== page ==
Mr Khan made the comments on Sunday in a live tele-chat dubbed “Prime Minister On Call With You”, in which he answers questions from the public. The programme was streamed by state-owned Pakistan Television.
According to women’s rights activists, the remarks excuse rapists and put the blame for assaults on women.
The 68-year-old also said vulgarity and obscenity combine to destroy societies and families.
“If you keep increasing vulgarity in a society, then definitely there will be this impact,” he said.
“What is the whole concept of observing the veil? It is so that there is no temptation in society. Each individual does not have the willpower or strength, if you keep increasing obscenity in the society and if you don’t care, then there are impacts of such things.”
The remarks caused an uproar among Pakistani rights groups, which say such misogynistic remarks shame women and excuse rapists.
The independent Human Rights Commission of Pakistan called Mr Khan’s comments unacceptable and appalling for suggesting the veil can contain sexual assault.
“Not only does this display a baffling ignorance of where, why and how rape occurs, but it also lays the blame on rape survivors,” said the Human Rights Commission.
The commission’s chairperson Hina Jilani is a member of The Elders, a group formed in 2007 by Nelson Mandela.
The commission demanded an apology from Mr Khan and a commitment his administration would tackle rape “as an act of violence, of power”.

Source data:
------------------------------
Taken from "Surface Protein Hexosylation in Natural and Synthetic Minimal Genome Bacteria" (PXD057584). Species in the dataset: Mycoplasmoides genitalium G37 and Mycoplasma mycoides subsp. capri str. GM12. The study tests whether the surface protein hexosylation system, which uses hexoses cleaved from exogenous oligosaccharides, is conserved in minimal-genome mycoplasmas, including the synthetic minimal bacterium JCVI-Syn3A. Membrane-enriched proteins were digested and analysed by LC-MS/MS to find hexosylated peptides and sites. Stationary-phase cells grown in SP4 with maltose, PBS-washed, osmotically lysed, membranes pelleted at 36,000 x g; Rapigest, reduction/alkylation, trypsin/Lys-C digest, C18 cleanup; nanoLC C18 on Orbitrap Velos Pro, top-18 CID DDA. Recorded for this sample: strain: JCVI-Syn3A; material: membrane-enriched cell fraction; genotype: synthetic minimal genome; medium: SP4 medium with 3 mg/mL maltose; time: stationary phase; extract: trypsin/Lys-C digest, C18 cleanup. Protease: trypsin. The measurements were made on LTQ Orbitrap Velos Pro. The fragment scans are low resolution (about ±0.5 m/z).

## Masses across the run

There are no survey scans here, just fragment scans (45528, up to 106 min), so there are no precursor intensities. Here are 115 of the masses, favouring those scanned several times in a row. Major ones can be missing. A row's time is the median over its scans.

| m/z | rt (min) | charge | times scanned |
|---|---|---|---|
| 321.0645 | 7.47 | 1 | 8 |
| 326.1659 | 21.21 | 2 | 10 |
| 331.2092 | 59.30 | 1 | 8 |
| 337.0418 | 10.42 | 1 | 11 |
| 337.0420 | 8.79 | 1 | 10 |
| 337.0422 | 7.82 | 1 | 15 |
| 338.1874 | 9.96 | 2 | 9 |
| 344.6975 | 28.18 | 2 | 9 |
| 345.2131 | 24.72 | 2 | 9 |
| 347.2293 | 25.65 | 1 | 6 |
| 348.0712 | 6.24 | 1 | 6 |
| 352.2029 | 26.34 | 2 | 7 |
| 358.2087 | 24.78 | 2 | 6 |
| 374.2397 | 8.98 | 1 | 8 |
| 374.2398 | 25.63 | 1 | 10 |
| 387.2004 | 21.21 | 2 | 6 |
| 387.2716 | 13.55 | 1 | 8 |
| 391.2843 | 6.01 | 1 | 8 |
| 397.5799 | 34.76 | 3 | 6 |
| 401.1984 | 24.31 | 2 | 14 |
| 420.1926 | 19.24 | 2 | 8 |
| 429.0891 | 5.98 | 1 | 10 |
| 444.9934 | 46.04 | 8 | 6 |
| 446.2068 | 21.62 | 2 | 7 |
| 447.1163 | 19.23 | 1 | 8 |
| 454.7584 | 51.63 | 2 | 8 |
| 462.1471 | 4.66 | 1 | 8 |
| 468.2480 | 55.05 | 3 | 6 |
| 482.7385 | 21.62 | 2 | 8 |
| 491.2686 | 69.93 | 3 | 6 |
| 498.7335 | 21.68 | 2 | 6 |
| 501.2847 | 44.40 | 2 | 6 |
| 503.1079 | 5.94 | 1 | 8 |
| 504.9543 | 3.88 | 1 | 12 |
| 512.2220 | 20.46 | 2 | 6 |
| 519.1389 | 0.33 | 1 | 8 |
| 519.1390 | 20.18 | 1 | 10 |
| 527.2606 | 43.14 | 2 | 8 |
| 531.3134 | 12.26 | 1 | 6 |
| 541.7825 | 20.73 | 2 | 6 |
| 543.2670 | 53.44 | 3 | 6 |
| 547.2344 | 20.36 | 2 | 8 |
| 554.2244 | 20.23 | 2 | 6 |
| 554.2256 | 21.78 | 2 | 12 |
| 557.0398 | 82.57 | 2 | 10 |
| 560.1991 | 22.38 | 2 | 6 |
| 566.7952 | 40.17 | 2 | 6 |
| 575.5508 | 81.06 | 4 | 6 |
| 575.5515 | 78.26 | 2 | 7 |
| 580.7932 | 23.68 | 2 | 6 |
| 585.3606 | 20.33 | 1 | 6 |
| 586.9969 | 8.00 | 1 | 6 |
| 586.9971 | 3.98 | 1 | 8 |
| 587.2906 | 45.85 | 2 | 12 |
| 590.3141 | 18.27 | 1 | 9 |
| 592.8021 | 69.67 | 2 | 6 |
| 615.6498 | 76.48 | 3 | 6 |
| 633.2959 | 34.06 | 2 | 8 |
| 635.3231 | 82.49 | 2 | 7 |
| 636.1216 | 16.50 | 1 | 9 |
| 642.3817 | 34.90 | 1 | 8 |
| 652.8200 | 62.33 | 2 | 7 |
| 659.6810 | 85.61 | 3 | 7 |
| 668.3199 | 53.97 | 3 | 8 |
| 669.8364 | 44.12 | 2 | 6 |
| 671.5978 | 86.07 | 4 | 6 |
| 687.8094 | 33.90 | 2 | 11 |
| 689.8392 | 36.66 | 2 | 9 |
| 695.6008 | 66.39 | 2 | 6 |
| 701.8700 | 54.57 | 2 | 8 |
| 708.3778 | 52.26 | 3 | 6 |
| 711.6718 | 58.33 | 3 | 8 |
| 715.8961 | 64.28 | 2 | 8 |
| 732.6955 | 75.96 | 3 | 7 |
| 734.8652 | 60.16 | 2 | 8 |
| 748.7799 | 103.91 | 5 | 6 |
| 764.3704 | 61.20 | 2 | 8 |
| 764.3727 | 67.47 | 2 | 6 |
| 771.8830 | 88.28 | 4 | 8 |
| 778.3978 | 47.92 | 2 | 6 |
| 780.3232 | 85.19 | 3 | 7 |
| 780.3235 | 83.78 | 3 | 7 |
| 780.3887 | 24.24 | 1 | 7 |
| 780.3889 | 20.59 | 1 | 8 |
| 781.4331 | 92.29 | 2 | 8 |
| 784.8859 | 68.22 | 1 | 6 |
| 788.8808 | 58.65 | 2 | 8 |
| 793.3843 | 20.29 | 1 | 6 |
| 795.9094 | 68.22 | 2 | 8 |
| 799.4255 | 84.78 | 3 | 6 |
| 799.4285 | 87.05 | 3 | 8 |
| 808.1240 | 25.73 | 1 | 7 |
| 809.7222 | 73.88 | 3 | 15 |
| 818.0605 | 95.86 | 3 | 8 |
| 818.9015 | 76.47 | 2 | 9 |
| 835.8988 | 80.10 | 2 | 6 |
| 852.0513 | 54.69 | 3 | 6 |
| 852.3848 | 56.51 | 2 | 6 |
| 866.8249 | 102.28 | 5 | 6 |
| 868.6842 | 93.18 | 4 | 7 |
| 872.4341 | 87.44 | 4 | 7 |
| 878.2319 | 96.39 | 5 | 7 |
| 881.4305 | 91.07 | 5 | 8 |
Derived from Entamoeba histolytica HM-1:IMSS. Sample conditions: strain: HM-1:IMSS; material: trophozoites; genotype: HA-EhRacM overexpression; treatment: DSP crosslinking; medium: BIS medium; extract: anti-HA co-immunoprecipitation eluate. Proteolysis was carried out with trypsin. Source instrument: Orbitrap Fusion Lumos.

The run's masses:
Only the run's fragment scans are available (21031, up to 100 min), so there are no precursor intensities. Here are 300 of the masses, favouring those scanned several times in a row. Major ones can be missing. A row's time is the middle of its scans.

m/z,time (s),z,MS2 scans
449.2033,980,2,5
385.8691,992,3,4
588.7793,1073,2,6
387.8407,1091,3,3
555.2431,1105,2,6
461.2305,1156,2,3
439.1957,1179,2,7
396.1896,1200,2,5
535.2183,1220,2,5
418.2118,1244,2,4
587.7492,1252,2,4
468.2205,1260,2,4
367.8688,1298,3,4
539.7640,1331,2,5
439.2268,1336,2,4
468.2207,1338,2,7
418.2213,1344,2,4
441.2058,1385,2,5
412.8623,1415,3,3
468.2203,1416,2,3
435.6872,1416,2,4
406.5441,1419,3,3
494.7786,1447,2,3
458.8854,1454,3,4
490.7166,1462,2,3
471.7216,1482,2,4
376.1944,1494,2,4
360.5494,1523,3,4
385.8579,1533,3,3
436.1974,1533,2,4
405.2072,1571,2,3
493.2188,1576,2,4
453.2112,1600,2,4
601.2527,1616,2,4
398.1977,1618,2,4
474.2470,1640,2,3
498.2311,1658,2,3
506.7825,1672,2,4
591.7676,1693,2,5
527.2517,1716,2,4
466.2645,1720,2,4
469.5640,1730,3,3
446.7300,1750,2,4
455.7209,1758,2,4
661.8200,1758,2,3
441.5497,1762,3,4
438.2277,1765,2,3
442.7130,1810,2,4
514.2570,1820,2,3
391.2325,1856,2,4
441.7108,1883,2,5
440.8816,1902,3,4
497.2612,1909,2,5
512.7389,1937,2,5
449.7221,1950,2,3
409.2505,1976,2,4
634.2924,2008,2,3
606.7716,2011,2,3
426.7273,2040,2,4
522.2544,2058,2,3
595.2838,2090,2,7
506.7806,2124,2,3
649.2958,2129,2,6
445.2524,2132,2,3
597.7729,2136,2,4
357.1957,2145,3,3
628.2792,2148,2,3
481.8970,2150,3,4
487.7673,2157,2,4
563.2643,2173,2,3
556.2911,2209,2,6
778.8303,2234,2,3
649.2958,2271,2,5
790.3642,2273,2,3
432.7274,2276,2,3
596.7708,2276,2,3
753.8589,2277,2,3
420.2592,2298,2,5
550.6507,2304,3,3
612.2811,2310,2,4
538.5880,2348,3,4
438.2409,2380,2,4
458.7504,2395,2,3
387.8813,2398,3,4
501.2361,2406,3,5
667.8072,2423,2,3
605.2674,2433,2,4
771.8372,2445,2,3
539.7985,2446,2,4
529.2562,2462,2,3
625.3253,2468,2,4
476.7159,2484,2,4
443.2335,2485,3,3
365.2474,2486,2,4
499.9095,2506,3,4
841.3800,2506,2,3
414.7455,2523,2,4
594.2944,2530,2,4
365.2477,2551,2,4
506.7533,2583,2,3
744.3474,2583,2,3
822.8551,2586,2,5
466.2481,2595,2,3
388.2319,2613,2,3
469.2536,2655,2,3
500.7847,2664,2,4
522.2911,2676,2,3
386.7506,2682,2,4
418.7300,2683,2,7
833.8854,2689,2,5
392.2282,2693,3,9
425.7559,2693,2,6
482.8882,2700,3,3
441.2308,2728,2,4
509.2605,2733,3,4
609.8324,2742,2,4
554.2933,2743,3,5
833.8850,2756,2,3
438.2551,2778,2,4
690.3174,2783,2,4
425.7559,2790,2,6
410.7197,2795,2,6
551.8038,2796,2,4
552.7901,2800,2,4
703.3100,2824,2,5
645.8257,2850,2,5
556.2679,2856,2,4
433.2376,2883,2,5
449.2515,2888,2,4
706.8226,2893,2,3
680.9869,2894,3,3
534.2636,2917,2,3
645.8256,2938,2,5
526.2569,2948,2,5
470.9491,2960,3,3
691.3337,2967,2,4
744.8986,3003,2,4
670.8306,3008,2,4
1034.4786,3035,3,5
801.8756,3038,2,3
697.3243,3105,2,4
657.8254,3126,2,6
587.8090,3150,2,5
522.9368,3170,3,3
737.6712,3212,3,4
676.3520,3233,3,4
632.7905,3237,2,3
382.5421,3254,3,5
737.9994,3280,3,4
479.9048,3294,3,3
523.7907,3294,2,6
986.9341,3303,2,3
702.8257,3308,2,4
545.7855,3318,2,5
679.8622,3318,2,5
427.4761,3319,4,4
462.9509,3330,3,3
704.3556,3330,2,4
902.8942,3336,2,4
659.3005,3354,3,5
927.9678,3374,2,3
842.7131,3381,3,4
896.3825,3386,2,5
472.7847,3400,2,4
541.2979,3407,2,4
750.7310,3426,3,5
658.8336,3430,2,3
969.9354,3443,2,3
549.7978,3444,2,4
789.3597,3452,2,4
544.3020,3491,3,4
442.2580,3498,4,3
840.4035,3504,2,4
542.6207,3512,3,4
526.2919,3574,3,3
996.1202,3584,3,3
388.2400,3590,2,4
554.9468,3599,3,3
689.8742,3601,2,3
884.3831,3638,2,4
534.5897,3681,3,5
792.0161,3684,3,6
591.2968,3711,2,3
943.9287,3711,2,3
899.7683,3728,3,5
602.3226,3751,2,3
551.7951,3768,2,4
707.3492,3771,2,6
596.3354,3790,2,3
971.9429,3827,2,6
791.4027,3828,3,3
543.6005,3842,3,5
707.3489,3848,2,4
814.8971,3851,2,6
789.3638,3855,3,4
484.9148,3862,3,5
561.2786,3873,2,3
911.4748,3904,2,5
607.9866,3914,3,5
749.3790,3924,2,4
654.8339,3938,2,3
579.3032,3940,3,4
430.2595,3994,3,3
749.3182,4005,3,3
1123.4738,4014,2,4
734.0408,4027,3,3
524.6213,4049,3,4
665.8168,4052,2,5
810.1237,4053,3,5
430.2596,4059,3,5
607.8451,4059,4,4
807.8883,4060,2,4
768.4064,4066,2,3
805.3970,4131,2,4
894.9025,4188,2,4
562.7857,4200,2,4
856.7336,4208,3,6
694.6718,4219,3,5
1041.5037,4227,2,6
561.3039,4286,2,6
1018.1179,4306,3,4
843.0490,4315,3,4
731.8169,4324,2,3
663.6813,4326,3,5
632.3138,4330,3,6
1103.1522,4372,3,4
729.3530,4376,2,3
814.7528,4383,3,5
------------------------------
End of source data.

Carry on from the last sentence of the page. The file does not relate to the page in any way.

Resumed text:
In the call show, Mr Khan also attacked Hollywood and the Indian cinema centre known as Bollywood as purveyors of obscenity and vulgarity that he said contribute to rape, high divorce rates and the break-up of family units in society.
“If our religion gives us the concept of observing veil, then there is some philosophy behind it and the philosophy is to save the family system and to protect the society from such things,” Mr Khan said.
Mr Khan’s information adviser Raoof Hasan said the prime minister’s remarks were misinterpreted and said he advocated a “holistic” approach to sexual assault that includes both strong legal repercussions for rapists and sexual predators and efforts by society as a whole working to find remedies.
“Plucking a single line out distorts the prospective and does not serve the cause of the actual statement,” Mr Hasan said.
Pakistan has been rocked by several high-profile sexual attacks, including an assault in September of a mother gang-raped before her children after their car broke down on a major road at night.
The following day a senior police official questioned why the woman was alone, had not checked her fuel gauge before travelling or chosen a busier road. Campaigners’ calls for his censure were ignored.